Athanasius - born to well-to-do Christian parents in Alexandria at a time when Alexandria was the center of trade in the Roman Empire and in most ways epitomized not only the diversity of it but many of its ideals. His parents gave him an excellent secular education and some of his teachers were leaders of the church who were later targeted for martyrdom in the tenth and last persecution by Roman pagans of Christians in the Roman Empire. This experience surely influenced Athanasius' own life as a leader of the church in Alexandria and beyond. Perhaps he even drew courage from his teachers' martyrdom when he faced his own perils including threats on his life and five times being exiled. Athanasius had been taught by bold men how to not back down - though it's generally thought he wasn't particularly tactful or diplomatic.
Regardless, Athanasius was apparently a credit to his formal education and self-education in Scripture because no sooner had he completed it - but he began to quickly establish himself as a theological force to reckon with in the church in Alexandria. He became especially known for his commitment to argue eloquently against ideas of that day that were in some cases and places considered orthodoxy. Athanasius believed that it was only due to less educated believers generally under-appreciating the centrality of these pseudo-orthodoxies to the power of salvation itself.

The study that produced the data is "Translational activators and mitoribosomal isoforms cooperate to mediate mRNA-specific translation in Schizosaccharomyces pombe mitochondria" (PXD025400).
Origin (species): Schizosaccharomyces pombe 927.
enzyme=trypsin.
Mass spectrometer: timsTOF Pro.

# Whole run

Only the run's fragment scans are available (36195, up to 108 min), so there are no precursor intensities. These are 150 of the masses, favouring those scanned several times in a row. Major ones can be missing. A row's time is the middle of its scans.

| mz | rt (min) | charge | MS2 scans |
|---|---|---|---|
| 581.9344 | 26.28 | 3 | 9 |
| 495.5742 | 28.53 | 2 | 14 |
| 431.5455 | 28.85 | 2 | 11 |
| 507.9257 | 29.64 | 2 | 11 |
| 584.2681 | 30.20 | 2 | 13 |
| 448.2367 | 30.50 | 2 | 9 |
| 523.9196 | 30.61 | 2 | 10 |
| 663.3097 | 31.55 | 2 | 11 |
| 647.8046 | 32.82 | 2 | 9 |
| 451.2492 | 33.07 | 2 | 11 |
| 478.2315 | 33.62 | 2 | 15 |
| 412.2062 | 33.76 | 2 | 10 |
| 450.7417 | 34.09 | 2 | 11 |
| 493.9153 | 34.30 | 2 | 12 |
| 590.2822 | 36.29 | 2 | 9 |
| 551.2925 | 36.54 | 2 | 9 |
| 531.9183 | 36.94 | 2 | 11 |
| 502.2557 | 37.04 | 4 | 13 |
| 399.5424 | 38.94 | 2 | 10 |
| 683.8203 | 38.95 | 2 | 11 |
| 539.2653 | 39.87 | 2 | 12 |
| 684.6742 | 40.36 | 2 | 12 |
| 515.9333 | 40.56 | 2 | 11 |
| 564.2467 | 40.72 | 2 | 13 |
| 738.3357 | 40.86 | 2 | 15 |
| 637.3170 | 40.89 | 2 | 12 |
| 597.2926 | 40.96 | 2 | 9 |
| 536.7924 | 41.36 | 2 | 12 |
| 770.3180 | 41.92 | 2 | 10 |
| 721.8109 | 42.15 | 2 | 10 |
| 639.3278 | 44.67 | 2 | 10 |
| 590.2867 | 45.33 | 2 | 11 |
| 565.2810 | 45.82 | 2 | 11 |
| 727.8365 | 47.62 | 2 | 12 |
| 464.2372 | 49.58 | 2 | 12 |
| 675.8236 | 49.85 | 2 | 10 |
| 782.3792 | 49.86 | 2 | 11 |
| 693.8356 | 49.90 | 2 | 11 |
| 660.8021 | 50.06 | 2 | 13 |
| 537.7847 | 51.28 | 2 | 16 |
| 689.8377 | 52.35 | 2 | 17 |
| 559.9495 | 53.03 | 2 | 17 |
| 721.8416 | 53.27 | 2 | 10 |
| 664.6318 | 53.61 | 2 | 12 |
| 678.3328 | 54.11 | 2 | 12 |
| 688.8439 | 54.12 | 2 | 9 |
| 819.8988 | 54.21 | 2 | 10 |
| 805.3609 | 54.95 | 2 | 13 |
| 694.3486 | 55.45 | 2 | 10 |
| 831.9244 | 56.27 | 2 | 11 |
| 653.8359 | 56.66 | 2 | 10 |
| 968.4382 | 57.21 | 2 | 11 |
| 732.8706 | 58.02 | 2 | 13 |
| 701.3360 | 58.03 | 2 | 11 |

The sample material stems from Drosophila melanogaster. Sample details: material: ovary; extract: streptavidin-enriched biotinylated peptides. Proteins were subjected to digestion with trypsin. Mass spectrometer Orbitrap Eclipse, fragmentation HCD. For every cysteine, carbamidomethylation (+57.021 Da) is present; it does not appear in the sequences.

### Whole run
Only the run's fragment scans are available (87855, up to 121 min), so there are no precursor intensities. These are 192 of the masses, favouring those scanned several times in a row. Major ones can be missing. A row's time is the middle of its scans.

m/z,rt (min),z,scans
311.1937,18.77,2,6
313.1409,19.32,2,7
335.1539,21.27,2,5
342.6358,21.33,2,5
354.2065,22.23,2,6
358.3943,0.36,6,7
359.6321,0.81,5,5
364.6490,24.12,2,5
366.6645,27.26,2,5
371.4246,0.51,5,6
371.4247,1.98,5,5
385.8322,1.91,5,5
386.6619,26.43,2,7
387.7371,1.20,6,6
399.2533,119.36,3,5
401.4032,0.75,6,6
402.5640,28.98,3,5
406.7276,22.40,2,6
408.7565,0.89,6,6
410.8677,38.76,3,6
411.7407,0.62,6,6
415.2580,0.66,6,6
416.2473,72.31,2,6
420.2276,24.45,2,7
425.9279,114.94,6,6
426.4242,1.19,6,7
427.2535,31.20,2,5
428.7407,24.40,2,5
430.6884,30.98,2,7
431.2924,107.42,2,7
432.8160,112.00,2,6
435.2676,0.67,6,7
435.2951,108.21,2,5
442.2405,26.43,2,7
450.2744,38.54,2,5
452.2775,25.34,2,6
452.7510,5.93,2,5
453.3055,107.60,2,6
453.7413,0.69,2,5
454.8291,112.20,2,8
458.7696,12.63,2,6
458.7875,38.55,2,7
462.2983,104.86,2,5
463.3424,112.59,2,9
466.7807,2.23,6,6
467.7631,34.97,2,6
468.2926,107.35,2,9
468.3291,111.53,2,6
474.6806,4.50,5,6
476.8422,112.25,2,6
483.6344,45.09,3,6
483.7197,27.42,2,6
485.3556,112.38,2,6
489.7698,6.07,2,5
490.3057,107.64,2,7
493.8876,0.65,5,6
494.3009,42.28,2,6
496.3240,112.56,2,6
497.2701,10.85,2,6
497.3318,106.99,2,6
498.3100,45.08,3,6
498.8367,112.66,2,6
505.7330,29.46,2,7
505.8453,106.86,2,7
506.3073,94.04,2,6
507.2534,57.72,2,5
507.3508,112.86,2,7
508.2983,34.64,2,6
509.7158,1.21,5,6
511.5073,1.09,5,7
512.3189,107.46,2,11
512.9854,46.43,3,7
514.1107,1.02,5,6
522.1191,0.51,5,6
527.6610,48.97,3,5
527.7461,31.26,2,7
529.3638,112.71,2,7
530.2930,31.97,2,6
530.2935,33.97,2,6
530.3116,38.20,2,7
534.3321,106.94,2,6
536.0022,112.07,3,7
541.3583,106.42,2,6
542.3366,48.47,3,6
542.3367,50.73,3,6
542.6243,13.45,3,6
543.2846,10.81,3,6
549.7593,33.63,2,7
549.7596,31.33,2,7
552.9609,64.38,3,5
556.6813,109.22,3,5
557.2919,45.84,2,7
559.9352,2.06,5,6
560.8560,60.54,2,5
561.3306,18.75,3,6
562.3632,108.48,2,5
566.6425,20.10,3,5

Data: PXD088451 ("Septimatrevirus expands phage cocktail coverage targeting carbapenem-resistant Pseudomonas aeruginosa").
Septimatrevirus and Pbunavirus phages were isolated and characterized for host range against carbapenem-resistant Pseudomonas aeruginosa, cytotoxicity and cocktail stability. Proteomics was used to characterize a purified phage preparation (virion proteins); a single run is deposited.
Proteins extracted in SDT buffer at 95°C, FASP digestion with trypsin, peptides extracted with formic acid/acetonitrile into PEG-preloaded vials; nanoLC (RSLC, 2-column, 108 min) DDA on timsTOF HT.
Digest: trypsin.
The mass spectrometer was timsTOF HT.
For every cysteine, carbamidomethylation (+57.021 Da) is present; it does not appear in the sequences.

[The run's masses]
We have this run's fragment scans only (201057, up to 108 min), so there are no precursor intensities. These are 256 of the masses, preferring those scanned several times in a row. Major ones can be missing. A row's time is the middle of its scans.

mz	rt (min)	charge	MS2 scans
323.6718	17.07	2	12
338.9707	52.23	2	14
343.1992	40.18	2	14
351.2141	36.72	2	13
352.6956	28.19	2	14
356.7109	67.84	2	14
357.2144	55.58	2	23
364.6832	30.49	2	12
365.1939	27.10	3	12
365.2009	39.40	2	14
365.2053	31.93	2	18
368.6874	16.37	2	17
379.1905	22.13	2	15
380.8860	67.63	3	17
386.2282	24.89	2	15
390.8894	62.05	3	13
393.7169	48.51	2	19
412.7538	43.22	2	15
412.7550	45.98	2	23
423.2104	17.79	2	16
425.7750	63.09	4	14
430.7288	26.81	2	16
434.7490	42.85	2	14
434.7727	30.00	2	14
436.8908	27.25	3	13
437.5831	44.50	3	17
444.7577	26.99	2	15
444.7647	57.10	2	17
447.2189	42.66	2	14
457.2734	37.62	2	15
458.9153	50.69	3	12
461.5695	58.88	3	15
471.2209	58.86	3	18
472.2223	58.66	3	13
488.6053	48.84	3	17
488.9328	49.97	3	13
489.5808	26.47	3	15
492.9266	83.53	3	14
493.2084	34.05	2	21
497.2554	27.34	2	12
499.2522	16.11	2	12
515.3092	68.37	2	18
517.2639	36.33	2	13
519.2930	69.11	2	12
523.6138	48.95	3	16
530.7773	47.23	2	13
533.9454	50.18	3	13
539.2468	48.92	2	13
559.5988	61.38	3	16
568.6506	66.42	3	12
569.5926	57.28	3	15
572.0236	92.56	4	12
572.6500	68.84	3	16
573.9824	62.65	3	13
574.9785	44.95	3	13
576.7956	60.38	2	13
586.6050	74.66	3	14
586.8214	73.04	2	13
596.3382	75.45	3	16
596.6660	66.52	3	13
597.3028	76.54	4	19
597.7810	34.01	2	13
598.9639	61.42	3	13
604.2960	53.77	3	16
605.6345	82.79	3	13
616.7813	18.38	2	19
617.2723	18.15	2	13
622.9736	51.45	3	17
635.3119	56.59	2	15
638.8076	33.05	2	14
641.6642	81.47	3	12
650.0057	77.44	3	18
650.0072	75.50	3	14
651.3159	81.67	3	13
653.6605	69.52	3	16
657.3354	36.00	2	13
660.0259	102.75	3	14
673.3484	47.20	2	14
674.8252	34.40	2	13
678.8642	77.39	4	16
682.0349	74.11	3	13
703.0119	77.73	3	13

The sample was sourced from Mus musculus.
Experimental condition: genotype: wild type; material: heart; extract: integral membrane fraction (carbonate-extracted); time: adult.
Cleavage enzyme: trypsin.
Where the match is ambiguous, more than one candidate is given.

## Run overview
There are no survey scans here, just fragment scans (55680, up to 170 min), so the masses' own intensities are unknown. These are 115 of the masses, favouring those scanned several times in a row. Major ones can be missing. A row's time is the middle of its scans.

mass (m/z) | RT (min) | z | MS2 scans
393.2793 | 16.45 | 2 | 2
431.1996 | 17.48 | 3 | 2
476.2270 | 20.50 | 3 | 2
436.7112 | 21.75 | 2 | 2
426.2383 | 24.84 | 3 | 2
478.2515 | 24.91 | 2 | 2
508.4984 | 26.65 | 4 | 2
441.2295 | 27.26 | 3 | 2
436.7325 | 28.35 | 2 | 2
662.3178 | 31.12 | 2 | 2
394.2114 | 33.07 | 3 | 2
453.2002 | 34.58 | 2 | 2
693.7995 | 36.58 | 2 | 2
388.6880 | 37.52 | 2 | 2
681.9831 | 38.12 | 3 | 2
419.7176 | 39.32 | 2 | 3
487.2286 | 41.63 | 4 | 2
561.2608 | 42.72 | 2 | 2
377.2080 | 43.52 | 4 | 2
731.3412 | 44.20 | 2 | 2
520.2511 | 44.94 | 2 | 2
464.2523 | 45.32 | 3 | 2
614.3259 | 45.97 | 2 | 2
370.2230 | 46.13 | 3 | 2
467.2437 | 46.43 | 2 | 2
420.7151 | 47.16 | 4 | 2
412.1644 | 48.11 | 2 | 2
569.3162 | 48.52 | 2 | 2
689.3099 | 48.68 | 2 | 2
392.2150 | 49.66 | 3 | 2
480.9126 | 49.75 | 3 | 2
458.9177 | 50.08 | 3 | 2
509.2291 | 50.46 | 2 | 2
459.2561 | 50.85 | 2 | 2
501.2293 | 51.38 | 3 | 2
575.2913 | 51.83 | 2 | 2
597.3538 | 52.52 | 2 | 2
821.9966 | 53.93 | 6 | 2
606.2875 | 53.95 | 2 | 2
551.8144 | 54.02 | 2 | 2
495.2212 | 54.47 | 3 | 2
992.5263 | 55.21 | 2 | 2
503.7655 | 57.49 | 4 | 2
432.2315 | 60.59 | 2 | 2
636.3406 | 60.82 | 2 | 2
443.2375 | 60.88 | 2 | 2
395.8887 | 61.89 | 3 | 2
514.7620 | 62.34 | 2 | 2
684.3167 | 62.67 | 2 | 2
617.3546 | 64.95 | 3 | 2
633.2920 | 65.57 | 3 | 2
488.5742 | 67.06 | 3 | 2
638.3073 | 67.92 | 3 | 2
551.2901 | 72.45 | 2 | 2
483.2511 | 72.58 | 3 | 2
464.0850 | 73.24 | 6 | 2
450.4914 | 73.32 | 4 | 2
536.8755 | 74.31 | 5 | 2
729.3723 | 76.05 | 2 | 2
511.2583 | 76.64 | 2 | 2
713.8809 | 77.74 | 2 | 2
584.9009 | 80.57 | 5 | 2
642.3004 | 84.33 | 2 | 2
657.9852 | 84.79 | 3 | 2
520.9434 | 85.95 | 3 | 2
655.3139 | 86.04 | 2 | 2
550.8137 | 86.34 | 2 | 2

While Athanasius disliked many of the teachings of that day that relied on pagan philosophy to support their arguemnts no idea of that era epitomized all that Athanasius considered heretical than that promoted by a Presbyter of Alexandria named Arius. Arius taught and led a school of theology that believed that the Son of God did not always exist - but had at some point had been begotten by God - and therefore was subordiniate to God. This idea became known as Arianism. Arianism was widely accepted at one time - and stood opposed to the idea of Trinitarianism - which holds that idea that Jesus' could only be our means of salvation if he was fully man and fully God - and fully God meant that he'd been in existence with God from the beginning. This is actually such a gross simplification of the beliefs and arguments that if you're interested at all you'll want to dig in much deeper. This post deals with Athanasius himself more than the theology he taught.